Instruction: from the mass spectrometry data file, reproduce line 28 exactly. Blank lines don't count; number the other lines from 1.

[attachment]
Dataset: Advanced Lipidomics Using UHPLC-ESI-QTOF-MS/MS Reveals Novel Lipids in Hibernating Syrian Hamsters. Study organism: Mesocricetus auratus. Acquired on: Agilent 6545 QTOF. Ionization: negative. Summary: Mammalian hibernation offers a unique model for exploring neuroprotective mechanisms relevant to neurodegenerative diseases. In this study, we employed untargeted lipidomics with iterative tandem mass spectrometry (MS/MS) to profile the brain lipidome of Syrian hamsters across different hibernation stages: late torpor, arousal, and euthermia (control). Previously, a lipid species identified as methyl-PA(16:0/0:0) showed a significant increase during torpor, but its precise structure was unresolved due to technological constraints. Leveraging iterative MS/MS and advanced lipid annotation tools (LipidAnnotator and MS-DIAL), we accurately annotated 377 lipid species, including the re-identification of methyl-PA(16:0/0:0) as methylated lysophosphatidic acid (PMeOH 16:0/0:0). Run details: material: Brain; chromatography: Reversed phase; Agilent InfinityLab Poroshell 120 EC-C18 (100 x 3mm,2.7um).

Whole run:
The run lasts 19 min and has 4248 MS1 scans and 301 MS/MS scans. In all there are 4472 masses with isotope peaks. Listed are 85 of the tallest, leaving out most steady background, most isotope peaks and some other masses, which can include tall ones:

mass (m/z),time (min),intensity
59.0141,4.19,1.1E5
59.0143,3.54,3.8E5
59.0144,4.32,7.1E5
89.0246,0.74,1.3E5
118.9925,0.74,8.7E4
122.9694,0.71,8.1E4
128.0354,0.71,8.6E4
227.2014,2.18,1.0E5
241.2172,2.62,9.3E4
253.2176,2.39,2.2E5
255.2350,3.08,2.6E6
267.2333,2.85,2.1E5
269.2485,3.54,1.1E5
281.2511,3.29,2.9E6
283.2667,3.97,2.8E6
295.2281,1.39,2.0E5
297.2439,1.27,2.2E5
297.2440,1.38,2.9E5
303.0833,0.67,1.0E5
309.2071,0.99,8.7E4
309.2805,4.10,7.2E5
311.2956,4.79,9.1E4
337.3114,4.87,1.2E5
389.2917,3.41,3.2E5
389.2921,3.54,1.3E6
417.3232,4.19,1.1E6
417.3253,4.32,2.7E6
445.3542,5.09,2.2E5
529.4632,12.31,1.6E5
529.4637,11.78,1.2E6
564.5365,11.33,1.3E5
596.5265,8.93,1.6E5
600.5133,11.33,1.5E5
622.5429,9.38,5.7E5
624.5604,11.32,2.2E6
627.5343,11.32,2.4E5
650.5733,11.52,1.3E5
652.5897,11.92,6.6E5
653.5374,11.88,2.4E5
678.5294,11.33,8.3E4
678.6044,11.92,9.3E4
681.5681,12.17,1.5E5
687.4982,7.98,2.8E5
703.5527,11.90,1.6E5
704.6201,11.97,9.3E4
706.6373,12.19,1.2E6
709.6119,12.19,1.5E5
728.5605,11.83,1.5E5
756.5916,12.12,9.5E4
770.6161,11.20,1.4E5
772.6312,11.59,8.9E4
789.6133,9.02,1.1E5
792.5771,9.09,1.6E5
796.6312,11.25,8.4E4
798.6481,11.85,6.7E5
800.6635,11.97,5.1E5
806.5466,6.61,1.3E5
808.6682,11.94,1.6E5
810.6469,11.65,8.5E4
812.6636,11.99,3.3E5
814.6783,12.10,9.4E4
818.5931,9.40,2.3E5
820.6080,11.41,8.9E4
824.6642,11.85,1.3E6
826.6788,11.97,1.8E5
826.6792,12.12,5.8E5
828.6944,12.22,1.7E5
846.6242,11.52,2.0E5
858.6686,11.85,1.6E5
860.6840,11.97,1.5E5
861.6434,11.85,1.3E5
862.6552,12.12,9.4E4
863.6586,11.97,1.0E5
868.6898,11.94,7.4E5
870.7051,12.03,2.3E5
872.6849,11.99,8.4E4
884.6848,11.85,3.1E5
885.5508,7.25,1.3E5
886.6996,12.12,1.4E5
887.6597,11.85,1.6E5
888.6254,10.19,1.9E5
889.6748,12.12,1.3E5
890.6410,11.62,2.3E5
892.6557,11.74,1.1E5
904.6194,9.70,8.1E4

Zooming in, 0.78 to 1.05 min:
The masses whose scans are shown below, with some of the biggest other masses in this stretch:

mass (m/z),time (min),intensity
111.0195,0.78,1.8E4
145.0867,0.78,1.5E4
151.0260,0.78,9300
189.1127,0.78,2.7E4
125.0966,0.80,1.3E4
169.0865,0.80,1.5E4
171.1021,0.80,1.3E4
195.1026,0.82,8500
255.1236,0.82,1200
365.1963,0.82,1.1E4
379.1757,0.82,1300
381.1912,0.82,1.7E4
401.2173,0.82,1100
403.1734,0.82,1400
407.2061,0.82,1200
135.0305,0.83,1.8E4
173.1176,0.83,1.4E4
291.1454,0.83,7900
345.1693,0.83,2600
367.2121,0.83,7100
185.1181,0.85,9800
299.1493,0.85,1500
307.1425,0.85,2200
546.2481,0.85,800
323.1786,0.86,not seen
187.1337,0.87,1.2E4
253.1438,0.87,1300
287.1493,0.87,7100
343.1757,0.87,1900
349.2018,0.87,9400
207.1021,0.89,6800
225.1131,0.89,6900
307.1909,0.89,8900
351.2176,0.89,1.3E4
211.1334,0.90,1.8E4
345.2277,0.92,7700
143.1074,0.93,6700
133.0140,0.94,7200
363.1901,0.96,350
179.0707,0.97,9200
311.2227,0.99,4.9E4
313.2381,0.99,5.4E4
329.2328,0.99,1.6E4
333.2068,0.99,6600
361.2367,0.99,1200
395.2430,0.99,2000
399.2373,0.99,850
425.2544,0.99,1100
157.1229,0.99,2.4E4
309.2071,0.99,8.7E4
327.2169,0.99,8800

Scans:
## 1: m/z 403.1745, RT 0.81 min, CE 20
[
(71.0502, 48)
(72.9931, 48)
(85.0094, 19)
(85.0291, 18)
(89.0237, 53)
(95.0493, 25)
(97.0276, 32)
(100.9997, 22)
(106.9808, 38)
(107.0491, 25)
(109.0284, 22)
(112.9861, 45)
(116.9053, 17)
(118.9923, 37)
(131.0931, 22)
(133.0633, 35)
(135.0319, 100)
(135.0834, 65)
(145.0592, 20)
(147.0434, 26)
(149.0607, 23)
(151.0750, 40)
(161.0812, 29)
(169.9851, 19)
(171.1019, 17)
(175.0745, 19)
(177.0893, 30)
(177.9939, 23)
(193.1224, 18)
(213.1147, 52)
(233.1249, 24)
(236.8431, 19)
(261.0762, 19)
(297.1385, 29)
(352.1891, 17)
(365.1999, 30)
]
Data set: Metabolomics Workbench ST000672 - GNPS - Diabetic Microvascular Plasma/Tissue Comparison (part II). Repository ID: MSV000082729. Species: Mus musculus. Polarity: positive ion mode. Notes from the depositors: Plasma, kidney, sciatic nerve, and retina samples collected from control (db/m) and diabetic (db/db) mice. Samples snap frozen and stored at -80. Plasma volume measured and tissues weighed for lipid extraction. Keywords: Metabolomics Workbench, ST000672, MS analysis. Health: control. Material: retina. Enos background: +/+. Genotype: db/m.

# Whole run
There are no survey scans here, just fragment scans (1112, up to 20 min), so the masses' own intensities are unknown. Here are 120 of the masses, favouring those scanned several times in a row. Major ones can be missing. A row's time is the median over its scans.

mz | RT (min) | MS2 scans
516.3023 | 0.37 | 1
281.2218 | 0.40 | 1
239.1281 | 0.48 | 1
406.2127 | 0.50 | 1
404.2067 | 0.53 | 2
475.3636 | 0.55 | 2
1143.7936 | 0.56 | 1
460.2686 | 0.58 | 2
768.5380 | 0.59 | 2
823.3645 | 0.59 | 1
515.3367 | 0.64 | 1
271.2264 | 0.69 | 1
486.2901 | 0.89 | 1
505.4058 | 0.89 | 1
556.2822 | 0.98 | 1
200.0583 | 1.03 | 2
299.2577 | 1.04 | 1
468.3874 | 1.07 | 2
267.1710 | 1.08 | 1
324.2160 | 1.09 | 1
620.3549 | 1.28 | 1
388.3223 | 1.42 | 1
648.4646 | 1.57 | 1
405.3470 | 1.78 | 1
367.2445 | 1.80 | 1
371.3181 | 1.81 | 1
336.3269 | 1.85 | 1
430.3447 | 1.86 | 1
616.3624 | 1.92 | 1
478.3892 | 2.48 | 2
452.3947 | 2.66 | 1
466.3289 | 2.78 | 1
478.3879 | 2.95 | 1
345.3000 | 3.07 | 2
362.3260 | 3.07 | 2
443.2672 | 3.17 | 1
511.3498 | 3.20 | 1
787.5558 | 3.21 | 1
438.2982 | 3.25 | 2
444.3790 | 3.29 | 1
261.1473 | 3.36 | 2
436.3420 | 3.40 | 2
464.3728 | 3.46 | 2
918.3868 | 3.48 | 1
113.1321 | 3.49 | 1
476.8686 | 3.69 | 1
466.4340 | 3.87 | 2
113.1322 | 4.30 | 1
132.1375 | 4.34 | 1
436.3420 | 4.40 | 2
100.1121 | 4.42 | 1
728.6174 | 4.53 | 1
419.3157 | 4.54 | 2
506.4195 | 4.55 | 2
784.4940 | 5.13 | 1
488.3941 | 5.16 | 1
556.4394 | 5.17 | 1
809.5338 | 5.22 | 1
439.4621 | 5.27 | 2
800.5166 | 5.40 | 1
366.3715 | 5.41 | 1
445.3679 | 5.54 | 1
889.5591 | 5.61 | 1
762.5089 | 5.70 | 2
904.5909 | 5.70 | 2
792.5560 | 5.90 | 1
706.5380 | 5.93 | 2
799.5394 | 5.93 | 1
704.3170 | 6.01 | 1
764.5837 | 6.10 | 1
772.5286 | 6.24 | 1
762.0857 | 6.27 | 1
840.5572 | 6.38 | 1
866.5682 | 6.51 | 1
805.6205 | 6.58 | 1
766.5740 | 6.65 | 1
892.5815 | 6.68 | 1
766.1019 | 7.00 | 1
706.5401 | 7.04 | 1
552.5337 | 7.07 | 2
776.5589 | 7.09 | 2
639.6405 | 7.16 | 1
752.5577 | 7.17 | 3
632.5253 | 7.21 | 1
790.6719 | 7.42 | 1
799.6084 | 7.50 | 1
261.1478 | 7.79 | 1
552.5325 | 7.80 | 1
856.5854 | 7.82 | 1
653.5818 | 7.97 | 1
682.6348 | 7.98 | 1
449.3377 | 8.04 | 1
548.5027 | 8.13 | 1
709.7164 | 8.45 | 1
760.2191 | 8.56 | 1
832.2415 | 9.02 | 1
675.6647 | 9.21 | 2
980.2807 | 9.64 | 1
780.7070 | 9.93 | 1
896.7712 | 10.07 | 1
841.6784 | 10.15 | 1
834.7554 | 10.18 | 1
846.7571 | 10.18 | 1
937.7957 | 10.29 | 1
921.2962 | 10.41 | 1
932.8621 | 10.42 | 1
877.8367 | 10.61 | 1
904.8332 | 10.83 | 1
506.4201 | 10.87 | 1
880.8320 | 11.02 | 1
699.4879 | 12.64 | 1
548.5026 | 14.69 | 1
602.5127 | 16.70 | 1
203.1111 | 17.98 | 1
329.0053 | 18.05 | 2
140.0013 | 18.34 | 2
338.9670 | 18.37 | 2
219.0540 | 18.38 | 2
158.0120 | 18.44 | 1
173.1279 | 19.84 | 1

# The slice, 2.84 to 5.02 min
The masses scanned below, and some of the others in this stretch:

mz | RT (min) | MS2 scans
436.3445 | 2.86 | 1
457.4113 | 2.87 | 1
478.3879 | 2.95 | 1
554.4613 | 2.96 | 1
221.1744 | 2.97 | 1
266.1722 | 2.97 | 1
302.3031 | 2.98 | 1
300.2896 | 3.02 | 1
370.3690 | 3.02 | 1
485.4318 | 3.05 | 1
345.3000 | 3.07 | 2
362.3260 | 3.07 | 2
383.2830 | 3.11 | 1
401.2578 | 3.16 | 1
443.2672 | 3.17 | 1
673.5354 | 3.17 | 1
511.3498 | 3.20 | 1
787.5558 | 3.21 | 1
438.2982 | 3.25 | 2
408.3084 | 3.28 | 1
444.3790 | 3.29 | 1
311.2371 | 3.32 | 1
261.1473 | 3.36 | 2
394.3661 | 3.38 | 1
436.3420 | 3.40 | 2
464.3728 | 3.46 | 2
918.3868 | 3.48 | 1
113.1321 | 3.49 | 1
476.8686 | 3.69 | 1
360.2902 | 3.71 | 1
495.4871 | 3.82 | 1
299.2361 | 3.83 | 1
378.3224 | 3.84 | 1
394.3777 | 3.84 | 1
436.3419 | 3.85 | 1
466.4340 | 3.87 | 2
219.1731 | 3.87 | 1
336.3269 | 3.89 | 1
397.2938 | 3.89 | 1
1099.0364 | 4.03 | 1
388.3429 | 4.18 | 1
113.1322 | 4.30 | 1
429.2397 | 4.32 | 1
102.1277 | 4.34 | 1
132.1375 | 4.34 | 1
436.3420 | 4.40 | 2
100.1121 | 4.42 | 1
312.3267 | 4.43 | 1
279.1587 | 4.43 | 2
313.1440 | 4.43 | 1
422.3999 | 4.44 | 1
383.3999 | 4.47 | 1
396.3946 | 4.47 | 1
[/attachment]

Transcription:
389.2917,3.41,3.2E5